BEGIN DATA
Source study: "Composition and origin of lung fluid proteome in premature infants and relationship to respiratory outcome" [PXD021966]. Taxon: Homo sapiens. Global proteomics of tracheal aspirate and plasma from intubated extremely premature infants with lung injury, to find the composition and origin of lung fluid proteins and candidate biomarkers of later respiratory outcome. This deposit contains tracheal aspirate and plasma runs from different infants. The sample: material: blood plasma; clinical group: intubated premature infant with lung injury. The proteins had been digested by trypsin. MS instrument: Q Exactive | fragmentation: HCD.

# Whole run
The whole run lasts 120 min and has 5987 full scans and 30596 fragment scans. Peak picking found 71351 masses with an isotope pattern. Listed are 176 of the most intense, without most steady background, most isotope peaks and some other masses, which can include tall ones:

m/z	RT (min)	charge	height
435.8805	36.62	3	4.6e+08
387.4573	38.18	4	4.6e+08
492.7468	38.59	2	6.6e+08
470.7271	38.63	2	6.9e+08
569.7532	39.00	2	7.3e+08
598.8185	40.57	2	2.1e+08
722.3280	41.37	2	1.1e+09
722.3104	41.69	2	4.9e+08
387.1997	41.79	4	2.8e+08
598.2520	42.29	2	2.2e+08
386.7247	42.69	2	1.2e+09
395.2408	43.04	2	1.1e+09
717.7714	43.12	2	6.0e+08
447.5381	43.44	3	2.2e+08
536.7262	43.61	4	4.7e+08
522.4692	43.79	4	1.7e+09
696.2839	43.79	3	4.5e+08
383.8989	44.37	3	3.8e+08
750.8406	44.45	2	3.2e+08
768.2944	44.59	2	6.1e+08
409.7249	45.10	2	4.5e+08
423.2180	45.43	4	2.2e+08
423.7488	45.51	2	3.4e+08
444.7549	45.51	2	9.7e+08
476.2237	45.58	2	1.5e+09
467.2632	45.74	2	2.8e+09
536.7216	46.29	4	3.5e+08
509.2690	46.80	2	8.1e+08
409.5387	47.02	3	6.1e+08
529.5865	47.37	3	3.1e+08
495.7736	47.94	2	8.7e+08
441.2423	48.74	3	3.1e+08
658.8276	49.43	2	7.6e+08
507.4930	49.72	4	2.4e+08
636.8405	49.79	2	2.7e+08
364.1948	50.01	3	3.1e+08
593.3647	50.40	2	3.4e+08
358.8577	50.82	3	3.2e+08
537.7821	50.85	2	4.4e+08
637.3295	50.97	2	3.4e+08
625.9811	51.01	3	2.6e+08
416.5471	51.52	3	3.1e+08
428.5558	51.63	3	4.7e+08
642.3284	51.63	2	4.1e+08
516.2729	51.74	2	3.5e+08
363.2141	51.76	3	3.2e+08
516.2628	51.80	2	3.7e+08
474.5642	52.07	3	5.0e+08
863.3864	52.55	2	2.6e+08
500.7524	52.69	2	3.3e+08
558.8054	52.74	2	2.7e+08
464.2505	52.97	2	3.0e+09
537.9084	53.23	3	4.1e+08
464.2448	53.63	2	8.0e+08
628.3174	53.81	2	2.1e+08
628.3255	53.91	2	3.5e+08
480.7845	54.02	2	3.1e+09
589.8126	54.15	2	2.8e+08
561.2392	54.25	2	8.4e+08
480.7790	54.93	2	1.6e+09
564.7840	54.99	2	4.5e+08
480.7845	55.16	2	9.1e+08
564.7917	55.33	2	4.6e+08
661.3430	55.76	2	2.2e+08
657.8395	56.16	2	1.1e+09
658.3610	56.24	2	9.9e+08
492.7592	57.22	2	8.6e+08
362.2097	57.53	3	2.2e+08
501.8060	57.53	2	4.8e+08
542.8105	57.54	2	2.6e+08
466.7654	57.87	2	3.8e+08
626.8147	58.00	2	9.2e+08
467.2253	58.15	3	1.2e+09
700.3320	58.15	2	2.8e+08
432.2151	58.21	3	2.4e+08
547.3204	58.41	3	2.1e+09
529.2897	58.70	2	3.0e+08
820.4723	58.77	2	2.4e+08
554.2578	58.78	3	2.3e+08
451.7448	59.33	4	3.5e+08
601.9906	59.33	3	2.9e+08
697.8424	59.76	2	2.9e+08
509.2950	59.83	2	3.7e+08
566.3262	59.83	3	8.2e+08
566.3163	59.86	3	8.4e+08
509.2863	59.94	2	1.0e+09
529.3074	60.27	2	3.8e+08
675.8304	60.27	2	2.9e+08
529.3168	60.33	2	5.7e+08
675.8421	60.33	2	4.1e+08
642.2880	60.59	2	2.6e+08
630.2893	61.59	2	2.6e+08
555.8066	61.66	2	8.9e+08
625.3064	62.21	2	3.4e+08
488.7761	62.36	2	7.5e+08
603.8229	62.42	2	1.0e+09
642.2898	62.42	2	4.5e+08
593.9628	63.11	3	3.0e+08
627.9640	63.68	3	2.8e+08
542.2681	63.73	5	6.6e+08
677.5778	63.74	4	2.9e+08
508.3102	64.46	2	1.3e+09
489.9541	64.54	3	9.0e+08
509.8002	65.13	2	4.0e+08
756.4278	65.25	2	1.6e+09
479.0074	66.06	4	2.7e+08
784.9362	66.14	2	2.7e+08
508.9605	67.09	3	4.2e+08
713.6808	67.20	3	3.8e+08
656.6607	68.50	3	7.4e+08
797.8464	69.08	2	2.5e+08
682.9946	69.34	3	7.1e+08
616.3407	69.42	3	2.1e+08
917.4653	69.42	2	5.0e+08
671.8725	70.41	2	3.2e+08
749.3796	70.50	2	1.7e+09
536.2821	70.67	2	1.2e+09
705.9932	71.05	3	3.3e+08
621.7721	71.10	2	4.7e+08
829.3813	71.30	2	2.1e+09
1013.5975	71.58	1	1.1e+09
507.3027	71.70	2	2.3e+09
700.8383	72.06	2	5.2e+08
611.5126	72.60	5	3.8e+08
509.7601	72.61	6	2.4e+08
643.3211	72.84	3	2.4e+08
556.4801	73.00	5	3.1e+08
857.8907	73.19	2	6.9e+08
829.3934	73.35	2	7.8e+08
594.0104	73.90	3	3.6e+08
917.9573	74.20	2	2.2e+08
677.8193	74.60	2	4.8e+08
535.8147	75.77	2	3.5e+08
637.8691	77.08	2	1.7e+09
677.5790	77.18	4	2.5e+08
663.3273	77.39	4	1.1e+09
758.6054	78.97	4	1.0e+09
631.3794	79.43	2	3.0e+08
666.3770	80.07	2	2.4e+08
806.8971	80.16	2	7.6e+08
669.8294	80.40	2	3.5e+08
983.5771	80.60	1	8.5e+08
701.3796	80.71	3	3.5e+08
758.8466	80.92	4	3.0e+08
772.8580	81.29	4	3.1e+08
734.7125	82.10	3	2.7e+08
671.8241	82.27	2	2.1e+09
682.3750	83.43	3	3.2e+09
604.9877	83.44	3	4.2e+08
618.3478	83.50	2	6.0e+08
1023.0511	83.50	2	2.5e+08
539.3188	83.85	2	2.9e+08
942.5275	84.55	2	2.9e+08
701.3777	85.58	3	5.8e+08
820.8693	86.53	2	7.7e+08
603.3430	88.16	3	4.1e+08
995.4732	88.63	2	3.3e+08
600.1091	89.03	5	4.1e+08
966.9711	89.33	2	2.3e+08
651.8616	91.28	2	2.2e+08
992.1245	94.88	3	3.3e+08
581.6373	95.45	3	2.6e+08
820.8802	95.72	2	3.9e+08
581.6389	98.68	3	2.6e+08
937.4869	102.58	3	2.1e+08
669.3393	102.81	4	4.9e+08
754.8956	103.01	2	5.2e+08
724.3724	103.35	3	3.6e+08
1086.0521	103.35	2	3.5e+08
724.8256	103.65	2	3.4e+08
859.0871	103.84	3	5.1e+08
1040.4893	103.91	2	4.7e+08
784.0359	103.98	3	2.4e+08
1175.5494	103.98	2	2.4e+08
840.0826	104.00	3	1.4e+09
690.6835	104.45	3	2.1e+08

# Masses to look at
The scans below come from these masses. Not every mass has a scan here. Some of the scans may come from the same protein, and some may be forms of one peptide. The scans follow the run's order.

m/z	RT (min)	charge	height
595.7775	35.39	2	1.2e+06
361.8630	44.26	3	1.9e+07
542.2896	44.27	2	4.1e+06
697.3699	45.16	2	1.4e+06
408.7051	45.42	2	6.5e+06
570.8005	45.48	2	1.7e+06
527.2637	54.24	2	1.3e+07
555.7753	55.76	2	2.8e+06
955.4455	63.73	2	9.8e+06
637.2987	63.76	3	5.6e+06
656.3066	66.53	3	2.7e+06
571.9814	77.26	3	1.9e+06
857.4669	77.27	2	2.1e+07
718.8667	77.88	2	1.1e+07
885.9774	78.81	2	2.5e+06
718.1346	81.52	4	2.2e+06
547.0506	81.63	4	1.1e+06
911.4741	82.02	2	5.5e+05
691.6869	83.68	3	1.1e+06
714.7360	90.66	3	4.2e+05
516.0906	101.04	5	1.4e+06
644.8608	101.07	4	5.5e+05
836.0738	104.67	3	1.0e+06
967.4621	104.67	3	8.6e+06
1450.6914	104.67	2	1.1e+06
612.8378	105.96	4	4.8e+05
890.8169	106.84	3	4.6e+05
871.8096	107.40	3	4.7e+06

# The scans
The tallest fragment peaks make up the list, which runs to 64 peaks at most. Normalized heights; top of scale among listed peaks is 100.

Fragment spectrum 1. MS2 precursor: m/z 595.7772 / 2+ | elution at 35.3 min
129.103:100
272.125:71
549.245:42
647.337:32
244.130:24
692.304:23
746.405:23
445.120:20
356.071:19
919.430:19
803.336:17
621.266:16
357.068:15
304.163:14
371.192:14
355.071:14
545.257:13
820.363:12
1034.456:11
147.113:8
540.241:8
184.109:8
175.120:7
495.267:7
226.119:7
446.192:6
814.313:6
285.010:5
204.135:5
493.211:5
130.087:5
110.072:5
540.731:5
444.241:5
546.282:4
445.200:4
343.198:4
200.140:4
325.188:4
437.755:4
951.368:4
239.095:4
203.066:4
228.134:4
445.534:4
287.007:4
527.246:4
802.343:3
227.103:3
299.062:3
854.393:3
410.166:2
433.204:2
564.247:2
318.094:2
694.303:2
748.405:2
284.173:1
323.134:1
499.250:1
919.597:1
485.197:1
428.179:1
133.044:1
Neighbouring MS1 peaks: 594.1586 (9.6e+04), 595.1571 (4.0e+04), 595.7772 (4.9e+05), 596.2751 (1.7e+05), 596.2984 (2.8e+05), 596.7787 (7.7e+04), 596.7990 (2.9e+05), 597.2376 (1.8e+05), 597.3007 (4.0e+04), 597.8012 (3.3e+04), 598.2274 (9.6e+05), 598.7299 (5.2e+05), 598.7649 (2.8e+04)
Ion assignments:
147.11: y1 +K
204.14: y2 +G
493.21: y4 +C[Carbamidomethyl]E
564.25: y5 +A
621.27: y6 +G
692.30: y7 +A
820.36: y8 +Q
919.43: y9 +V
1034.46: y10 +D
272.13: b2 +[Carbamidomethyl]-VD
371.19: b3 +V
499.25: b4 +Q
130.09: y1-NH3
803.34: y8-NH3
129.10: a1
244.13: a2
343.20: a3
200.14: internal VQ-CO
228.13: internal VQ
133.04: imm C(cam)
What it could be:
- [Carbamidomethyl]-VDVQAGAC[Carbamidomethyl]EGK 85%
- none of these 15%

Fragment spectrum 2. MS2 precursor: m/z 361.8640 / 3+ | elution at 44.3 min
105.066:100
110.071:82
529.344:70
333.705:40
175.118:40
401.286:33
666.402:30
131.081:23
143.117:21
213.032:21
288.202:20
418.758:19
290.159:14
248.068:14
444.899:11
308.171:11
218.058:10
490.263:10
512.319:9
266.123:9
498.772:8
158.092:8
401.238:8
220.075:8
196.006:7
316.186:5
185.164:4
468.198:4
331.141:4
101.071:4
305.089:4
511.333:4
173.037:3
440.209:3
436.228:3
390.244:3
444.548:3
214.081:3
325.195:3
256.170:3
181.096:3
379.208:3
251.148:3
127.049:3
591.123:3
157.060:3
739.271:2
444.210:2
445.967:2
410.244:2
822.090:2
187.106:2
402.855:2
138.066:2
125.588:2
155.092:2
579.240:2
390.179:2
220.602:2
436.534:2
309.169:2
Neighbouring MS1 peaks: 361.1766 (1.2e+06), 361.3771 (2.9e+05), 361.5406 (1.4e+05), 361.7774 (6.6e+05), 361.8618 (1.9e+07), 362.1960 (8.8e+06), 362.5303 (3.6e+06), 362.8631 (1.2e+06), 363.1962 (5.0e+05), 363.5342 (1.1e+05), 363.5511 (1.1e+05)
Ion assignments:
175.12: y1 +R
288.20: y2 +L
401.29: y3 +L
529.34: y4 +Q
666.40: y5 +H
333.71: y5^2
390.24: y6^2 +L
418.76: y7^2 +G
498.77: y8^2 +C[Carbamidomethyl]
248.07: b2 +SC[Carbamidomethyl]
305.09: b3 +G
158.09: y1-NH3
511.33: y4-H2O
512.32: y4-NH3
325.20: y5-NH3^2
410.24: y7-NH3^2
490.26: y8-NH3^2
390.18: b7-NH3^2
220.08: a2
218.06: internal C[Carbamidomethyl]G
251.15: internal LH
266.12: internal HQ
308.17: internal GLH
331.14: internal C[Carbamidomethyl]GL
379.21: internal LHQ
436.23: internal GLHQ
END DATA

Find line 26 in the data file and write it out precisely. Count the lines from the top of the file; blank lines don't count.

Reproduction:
423.2180	45.43	4	2.2e+08